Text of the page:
I’ve not been blogging here a lot lately. Partly because I’ve been doing that horrible thing known as “working for money and trying to forget”, partly because now that Facey and Insty exist, there’s no real need to stick amazing holiday photos up here, and partly because Brexit has completely fucked up my predictions and comprehensions about how the world goes.
Instead, here are some very different views (reproduced with permission) from very clever people who I know and respect on the future of the UK and how that affects the future of Labour. I struggle to disagree with any of these positions, which is unfortunate, because they are somewhat incompatible.
Richard / Academic:
I know many people who were heavily emotionally invested in Jeremy Corbyn’s election as leader, so I understand strong reactions to the Parliamentary Labour Party’s coup: feelings of betrayal, anger, frustration, sadness, outrage.
What I can’t understand is denial that it has happened or what that implies. It is unprecedented to ask the country to elect a PM who does not command the confidence of the government that he would need to lead. The reason it is unprecedented is that it is an obviously terrible idea. It is mad.
Voters up and down the country will be perplexedly asking their Labour MPs “You said that you didn’t have confidence in Corbyn, so why are you now saying that I should?”
Tom / Nurse:
Jeremy Corbyn is taking the honest strategy of canvassing and sticking to his beliefs that he has fought for for the last 30 years. By the time the next election comes along the country will see that the media can’t lie about him longer than he can be him.
The “coup and constant infighting” ( which he isn’t rising to) is led by those elected not following the wishes of those who elected them. The huge rise in party members shows that. For MPs to lie is normal; for MPs to go against the majority wishes of those who voted for them is just shameful. The current situation isn’t working for the people under the Tories – and I don’t see any natural Labour voters voting for people like Smith, who abstained on cutting welfare and has no real policy alternative.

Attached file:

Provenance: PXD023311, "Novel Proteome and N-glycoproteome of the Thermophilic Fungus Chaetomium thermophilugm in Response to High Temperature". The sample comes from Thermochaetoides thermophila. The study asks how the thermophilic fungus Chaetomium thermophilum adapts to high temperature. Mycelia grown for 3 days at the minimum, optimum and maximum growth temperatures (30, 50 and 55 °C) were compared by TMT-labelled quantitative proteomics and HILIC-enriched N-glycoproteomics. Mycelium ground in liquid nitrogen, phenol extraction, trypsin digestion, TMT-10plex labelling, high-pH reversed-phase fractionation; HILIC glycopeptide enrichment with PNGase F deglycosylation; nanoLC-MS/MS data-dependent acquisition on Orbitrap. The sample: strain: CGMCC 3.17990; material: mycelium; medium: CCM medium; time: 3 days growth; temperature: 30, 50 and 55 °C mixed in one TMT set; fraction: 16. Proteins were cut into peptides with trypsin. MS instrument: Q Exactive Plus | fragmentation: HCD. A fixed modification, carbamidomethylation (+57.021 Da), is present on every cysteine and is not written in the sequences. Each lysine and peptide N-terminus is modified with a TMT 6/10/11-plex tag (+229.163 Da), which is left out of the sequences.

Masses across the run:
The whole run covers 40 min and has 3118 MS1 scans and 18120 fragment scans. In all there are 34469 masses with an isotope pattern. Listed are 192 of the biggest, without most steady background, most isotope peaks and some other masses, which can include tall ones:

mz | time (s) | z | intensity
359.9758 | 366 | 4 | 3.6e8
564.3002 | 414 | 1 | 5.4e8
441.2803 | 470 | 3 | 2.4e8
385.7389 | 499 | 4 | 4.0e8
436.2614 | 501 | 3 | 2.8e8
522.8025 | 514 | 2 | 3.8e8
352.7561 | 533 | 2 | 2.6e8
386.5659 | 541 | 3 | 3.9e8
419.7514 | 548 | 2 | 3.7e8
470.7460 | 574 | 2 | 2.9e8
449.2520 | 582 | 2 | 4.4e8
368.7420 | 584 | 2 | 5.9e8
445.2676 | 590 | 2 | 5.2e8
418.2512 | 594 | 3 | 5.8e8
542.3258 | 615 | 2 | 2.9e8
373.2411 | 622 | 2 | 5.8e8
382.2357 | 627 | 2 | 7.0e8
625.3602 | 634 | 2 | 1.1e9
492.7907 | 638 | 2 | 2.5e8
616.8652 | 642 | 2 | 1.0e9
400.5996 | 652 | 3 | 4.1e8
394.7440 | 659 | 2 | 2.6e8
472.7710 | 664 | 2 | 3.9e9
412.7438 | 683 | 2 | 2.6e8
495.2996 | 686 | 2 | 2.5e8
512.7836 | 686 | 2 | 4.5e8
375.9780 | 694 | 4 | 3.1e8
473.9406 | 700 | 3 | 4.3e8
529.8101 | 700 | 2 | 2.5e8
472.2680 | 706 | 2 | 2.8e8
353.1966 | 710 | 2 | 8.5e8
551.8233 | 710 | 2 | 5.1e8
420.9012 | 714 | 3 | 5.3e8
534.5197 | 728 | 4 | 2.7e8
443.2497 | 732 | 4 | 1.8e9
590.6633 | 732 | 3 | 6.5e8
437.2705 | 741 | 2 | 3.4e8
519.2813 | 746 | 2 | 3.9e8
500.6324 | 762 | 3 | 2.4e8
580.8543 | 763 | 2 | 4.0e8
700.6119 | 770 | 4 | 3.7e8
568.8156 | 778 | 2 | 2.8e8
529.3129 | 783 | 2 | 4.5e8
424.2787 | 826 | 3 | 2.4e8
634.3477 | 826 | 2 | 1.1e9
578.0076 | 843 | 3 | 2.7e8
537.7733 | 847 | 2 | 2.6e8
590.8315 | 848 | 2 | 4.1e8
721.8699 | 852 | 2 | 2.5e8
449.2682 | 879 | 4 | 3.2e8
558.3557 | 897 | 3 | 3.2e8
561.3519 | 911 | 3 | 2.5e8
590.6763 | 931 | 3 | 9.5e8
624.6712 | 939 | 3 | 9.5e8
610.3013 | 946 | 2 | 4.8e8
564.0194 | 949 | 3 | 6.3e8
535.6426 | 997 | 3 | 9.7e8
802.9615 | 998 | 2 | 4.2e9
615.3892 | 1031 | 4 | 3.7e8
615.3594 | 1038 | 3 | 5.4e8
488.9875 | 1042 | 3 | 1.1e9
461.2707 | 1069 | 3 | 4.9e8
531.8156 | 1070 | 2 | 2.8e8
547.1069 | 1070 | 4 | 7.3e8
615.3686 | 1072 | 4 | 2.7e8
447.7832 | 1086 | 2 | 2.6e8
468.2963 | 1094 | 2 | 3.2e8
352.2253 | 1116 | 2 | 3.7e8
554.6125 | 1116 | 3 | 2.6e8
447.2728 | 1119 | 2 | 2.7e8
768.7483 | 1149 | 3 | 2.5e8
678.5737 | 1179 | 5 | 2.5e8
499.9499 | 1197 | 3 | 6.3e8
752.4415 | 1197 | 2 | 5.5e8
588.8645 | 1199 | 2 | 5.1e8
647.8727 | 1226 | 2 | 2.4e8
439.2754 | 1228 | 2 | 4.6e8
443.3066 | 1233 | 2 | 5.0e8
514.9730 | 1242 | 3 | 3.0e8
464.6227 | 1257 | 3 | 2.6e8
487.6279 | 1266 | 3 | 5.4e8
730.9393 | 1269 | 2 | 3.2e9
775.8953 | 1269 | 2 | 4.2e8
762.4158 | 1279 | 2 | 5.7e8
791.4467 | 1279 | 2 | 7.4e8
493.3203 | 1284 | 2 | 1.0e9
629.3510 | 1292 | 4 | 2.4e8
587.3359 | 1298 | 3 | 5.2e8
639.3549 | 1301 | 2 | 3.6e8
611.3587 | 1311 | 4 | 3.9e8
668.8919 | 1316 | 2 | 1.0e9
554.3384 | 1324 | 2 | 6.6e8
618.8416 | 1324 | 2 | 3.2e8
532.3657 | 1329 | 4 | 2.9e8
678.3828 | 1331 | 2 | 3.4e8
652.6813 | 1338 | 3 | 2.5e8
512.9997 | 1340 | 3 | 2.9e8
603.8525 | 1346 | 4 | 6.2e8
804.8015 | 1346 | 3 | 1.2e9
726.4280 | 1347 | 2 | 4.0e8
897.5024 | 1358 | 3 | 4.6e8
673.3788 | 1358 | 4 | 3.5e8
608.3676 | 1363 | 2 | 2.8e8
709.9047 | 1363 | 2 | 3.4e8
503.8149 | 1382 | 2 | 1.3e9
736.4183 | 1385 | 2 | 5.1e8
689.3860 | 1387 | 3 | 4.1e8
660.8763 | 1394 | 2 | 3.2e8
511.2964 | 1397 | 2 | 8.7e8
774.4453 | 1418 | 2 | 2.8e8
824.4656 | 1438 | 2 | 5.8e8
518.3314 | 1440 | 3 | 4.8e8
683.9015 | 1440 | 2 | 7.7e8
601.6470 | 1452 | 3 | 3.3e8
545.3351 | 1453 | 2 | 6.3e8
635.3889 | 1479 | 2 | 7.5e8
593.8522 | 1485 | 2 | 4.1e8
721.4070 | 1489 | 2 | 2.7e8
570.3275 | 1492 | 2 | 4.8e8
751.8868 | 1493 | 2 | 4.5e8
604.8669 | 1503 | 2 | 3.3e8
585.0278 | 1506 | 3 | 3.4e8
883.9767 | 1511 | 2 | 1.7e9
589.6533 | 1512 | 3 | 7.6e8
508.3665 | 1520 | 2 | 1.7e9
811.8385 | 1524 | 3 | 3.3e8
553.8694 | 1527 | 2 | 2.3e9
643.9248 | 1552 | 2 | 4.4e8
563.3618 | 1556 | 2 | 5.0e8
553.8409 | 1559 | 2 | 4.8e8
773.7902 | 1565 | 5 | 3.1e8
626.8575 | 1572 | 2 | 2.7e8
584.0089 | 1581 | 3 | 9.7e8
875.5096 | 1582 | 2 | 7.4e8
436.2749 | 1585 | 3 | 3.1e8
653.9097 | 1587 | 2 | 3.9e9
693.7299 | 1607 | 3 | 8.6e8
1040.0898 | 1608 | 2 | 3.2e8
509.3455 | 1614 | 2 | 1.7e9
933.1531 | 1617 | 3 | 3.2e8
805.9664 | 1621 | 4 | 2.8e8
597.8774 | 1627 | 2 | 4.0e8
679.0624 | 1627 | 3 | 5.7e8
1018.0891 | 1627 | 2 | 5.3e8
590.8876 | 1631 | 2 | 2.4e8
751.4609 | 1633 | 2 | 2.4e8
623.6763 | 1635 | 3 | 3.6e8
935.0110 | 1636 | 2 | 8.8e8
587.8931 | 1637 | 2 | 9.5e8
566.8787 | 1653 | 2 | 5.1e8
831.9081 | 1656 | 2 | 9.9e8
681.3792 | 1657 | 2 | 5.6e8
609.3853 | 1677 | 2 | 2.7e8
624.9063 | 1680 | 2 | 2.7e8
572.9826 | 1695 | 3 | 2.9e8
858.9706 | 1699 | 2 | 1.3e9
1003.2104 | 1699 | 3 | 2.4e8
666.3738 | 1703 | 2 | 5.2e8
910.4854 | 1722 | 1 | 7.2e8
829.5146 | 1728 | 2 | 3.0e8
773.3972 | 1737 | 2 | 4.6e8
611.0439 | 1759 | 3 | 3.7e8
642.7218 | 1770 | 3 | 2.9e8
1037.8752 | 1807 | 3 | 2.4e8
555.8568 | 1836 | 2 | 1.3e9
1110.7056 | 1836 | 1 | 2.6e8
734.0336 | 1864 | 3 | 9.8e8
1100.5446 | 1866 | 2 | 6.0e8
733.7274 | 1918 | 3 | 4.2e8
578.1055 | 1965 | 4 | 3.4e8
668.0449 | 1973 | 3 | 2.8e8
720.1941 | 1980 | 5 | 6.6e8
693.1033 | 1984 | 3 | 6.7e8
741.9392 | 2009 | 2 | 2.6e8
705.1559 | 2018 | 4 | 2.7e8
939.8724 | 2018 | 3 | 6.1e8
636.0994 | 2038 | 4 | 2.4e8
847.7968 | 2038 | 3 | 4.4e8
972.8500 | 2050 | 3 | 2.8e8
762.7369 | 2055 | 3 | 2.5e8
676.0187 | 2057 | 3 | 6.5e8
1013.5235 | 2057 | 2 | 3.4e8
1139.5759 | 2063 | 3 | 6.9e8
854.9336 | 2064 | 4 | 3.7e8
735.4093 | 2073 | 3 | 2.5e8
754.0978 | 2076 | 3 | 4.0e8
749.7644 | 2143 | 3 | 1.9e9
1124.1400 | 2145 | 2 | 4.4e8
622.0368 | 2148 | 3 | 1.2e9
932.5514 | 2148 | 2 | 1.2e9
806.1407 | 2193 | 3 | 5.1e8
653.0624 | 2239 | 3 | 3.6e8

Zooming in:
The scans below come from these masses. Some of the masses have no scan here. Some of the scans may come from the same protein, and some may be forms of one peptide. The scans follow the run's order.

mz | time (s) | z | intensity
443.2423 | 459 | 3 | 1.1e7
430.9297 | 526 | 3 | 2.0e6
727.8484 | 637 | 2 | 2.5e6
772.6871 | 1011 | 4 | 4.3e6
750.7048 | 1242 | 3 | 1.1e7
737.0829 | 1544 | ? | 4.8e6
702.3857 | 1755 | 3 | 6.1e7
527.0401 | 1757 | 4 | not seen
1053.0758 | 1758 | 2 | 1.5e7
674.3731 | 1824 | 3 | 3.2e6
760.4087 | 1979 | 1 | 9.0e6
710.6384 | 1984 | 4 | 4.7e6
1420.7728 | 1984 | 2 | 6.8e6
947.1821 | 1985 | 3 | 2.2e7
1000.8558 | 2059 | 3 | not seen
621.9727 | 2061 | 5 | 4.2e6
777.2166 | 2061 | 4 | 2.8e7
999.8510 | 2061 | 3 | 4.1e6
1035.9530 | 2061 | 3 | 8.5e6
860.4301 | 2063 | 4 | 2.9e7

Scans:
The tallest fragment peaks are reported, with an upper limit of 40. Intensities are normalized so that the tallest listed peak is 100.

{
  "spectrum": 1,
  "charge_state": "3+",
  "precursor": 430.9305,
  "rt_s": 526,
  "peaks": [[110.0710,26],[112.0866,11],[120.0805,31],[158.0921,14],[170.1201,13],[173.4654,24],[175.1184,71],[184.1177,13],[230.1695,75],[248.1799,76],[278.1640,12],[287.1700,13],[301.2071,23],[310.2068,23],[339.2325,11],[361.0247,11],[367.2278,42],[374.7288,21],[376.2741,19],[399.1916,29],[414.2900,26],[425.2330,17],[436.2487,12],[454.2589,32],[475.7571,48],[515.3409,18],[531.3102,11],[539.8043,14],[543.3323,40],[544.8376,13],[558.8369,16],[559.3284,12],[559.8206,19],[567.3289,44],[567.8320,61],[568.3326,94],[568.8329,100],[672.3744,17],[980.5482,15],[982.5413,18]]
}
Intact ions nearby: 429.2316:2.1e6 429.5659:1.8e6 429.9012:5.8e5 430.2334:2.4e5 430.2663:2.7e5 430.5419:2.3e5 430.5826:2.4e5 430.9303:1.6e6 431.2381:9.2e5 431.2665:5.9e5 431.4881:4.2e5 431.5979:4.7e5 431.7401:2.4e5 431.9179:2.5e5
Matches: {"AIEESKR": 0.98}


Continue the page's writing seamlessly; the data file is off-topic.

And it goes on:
It’s sad that, like myself, many traditional Labour voters have become middle class – but they’ve forgotten where they came from and the hardships it entails. This leads to leaning to the middle with the loss of real socialism, and forgetting how a little help makes a big difference to those on the breadline. It’s just so disheartening.
John / Banker:
Brexit will be discredited as the reduction in investment and rise in unemployment bite over the next several months. The autumn financial statement will likely be a horror show and next year’s budget even worse. Davies, Boris and Fox will end the year empty handed without the treaties they promised would be easy to negotiate when they campaigned for Brexit. The constitutional problem with Scotland and Northern Ireland needs more time to fester.
While the government is tilting at windmills, the cost of denying the Blairites the chance to regain control of the Labour Party is not that high.
It is much more important to give the PLP conspirators a thrashing and continue a radical reorientation of Labour Party policy to the relief of poverty and effective housing and regional policies. Maybe next year a challenger will emerge who is more effective as a leader and yet embraces the politics of inclusion rather than elitism. Owen Smith is most unlikely to be that person.